Rembrandt van Rijn: One of the Greatest Dutch Painters

One of the greatest painters is Rembrandt van Rijn (1606-1669), known as Rembrandt. He was an artist of great versatility and a master of light and shadow. He often painted religious scenes, adding his own unique interpretation of the scripture.

Rembrandt was the leading Dutch painter of his time. He was born in Leiden, and there, he was trained as a history painter. Rembrandt then moved to Amsterdam, which provided him with a much larger clientele and a lucrative market of portrait painting. So, Rembrandt quickly became renowned for portrait painting as well.


Rembrandt is an undisputed genius. From his paintings of historical scenes, religious scenes, or even or portraits, it is very clear that his use of light is the hallmark of his style.

In his works, Rembrandt refines light and shade into finer and finer nuances until the two blend with one another. As a result, light in his paintings appear as a warm glow. Earlier painters often abruptly juxtaposed light and shade, creating a greater contrast between the two. Although this contrast, often in the form of chiaroscuro, enhances the dramatic effect of the scenes, Rembrandt’s use of blended light and shade carries a greater fidelity to the way our eyes perceive light in the natural world. In Rembrandt’s paintings, light and dark are not in conflict, they gently and easily merge with one another, creating a very tranquil mood. Below are a couple of his paintings which exemplify his use of light.


Rembrandt, The Company of Captain Frans Banning Cocq (Night Watch), 1642

Night Watch is one of many civic-guard group portraits painted during this period. From the limited information available, it seems that this painting was commissioned by two officers, Captain Frans Banning Cocq and Lieutenant Willem van Ruytenburch, and sixteen of their militia. Rembrandt painted the group rushing about as they organize themselves for a parade. Rembrandt’s use of dramatic light in this painting enhances the energy and liveliness of the militia group portrait.


Rembrandt, The Return of the Prodigal Son, 1665

Rembrandt painted many religious scenes as well. In Return of the Prodigal Son, the forgiving father embraces his weeping son who is crouched before him. Three figures, in various degrees of shade, note the lesson of forgiveness and mercy. In this painting, Rembrandt uses light to guide to the viewer’s attention to the father and the son. This warm, orange-red glow of the light also gives this painting an effect of spiritual stillness, allowing viewers to turn inward and contemplate.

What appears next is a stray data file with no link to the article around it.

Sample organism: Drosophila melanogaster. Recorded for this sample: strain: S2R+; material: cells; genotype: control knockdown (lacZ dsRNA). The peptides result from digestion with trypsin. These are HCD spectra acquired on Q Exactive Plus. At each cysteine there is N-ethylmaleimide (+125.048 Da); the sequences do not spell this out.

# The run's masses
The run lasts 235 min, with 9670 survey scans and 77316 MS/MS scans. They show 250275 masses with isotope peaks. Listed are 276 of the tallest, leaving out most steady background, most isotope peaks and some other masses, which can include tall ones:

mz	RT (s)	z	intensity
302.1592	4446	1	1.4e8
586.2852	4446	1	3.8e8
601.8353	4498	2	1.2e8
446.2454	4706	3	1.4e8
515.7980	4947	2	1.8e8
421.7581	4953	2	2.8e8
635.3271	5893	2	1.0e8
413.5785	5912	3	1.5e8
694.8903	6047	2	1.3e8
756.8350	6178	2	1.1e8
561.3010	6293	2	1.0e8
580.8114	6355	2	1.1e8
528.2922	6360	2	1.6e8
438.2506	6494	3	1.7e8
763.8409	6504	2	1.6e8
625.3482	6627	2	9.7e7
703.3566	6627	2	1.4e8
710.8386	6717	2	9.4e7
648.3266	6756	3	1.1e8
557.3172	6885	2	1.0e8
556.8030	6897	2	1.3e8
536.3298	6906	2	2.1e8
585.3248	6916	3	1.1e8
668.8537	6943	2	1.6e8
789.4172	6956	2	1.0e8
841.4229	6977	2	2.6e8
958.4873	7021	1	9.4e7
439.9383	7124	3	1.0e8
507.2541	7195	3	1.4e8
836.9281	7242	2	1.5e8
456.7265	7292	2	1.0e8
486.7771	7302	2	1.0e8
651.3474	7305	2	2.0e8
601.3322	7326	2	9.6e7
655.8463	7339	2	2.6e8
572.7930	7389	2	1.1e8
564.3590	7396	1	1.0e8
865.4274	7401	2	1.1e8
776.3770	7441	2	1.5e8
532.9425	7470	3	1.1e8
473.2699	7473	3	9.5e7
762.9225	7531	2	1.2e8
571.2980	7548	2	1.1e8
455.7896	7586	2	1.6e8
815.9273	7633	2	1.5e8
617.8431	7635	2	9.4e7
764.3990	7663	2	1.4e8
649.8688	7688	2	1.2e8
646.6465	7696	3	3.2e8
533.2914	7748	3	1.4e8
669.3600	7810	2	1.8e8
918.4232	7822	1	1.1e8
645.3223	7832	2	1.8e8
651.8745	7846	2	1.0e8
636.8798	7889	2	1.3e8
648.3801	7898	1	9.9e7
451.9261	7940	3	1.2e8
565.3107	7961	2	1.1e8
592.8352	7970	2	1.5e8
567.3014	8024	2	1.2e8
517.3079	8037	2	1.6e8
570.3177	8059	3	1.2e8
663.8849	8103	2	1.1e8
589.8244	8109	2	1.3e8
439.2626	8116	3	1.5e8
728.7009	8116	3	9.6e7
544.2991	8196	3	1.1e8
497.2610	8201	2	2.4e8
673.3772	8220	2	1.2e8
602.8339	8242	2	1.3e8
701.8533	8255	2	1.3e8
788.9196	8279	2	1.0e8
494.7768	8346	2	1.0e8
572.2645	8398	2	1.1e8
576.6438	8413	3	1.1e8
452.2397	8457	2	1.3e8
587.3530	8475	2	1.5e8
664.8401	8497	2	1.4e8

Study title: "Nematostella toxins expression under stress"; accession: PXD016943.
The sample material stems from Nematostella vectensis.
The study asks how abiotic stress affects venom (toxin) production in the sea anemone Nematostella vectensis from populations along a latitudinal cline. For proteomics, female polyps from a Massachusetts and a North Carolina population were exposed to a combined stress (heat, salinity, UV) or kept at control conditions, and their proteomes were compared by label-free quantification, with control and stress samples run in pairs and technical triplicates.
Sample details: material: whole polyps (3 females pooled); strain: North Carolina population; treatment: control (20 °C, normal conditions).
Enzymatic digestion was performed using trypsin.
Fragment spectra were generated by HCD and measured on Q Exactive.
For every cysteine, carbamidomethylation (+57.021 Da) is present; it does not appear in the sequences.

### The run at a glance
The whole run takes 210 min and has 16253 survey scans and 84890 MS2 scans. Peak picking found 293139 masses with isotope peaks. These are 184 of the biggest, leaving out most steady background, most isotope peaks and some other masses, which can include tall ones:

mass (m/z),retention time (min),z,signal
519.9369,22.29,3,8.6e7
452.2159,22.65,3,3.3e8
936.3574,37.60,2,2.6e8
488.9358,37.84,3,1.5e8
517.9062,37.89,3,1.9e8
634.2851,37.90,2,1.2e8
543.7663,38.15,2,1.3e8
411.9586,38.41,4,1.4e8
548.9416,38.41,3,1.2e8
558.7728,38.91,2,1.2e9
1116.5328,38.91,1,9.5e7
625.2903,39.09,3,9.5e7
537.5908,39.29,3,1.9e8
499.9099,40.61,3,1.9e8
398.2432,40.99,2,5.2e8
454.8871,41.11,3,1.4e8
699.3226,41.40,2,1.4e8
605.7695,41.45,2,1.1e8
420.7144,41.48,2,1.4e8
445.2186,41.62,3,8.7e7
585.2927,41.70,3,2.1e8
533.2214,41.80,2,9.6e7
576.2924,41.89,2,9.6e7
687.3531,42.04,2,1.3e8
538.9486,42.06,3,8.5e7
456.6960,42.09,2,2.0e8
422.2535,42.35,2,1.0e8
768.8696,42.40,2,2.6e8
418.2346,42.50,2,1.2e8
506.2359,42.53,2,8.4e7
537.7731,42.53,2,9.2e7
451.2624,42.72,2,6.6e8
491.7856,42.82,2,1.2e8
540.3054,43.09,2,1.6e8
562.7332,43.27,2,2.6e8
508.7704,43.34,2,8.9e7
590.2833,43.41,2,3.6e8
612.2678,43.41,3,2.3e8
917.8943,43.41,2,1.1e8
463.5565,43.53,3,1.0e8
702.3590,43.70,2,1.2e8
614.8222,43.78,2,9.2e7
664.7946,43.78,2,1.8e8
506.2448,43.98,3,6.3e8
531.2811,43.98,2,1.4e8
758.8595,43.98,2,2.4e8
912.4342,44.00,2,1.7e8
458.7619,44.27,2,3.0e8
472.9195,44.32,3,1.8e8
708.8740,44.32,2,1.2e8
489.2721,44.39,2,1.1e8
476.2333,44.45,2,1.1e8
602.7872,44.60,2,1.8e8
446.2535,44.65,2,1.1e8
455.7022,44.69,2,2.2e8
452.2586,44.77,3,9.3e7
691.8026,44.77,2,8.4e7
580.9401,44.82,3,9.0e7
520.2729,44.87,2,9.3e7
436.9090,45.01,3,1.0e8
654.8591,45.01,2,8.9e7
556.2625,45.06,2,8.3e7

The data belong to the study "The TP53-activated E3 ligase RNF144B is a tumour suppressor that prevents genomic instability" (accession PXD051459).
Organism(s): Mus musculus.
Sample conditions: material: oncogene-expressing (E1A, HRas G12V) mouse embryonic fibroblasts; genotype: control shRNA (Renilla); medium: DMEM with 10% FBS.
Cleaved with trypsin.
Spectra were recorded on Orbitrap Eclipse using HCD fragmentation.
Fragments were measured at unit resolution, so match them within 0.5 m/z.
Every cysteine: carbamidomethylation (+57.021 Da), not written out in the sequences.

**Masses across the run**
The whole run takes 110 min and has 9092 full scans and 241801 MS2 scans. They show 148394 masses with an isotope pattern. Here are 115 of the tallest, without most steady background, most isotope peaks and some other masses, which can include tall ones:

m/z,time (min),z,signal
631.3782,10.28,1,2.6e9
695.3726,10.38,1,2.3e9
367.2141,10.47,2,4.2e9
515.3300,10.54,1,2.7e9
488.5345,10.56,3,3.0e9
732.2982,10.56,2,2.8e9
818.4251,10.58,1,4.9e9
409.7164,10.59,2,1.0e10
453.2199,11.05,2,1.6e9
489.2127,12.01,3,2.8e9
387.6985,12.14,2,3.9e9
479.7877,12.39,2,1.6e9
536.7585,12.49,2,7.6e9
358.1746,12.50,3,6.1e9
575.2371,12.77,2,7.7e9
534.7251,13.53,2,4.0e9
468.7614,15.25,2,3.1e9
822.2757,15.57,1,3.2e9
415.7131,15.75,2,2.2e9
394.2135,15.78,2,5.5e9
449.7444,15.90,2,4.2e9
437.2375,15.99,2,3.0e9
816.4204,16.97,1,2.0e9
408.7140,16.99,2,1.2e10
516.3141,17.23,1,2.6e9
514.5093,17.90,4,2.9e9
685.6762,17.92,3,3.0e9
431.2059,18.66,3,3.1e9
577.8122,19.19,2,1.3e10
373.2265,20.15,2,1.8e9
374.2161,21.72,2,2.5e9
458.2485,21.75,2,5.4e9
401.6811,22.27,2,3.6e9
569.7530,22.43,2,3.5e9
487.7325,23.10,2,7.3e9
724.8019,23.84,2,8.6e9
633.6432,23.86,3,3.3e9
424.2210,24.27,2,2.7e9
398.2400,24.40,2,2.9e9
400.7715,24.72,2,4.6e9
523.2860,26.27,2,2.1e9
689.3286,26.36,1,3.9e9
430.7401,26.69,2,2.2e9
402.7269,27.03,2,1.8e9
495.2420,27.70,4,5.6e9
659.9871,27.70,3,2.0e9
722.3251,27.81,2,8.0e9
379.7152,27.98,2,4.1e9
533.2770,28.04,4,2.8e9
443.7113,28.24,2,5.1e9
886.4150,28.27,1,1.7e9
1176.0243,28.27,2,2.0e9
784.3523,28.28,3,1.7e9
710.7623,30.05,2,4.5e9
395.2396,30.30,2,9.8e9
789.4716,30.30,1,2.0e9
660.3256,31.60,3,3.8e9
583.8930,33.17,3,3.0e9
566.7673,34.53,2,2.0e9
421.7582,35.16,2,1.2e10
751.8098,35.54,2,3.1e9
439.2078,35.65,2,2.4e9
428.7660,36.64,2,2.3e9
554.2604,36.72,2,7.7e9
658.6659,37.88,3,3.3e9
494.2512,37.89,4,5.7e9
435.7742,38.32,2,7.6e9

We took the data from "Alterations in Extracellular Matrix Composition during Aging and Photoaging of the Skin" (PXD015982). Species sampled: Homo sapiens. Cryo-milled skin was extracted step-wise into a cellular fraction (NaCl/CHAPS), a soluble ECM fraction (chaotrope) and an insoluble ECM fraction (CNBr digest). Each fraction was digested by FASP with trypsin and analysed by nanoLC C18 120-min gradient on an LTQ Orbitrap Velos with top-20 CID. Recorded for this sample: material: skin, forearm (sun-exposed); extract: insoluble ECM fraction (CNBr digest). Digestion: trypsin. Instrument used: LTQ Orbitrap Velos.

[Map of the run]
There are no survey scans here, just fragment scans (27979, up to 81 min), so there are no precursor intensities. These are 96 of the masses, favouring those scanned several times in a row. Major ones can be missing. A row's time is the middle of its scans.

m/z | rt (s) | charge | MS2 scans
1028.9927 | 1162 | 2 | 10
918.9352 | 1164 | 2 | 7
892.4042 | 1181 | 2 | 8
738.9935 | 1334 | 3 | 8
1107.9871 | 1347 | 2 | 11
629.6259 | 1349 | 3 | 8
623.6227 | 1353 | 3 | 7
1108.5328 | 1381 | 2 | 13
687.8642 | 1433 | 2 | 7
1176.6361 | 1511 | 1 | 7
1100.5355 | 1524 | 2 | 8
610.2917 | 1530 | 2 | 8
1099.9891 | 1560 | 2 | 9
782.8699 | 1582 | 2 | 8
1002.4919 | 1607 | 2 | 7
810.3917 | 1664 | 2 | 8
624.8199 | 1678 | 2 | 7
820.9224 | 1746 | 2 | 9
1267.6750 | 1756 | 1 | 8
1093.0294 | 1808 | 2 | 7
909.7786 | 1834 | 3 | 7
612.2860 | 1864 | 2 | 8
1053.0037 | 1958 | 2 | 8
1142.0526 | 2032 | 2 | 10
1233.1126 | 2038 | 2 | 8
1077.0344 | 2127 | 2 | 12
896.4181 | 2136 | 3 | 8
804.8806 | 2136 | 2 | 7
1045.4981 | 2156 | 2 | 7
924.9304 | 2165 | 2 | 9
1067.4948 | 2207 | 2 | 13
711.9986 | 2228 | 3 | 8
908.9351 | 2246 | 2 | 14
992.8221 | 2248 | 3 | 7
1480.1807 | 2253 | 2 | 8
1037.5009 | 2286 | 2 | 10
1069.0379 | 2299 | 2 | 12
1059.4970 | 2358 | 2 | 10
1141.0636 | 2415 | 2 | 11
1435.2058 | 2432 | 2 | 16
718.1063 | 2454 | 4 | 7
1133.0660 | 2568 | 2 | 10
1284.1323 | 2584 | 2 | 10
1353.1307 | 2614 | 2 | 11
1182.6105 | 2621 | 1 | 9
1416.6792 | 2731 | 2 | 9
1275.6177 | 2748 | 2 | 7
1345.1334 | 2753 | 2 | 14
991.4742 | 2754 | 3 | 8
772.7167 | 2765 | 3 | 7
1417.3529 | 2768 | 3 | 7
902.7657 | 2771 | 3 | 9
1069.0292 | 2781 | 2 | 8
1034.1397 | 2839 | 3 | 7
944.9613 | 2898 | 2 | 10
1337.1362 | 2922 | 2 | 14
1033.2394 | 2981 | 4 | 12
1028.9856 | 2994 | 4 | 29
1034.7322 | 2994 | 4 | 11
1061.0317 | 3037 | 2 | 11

Rembrandt, Self-Portrait, 1659-1660

Rembrandt carried over his expertise in light and the effect of spiritual stillness to his portraits. His nearly seventy portraits reflect his deep connection to his craft of painting. In this self-portrait, he depicts himself as a man of dignity and strength. His masterful use of light and his assertive brushwork summarize his stylistic and professional areas of focus. In his portraits, Rembrandt is interested in revealing the human soul, which can be seen in his expressive face, the controlled use of light, and the nonspecific setting.



Rembrandt, Self-Portrait, 1659-1660

Outside of painting, Rembrandt also worked in the medium of etching, a graphic media, and was just as renowned for his prints as he was for his paintings. Prints were a major source of Rembrandt’s income. In Christ with the Sick around Him, Rembrandt displays his mastery in etching. He uses light and dark to draw attention to Christ, who preaches to the sick.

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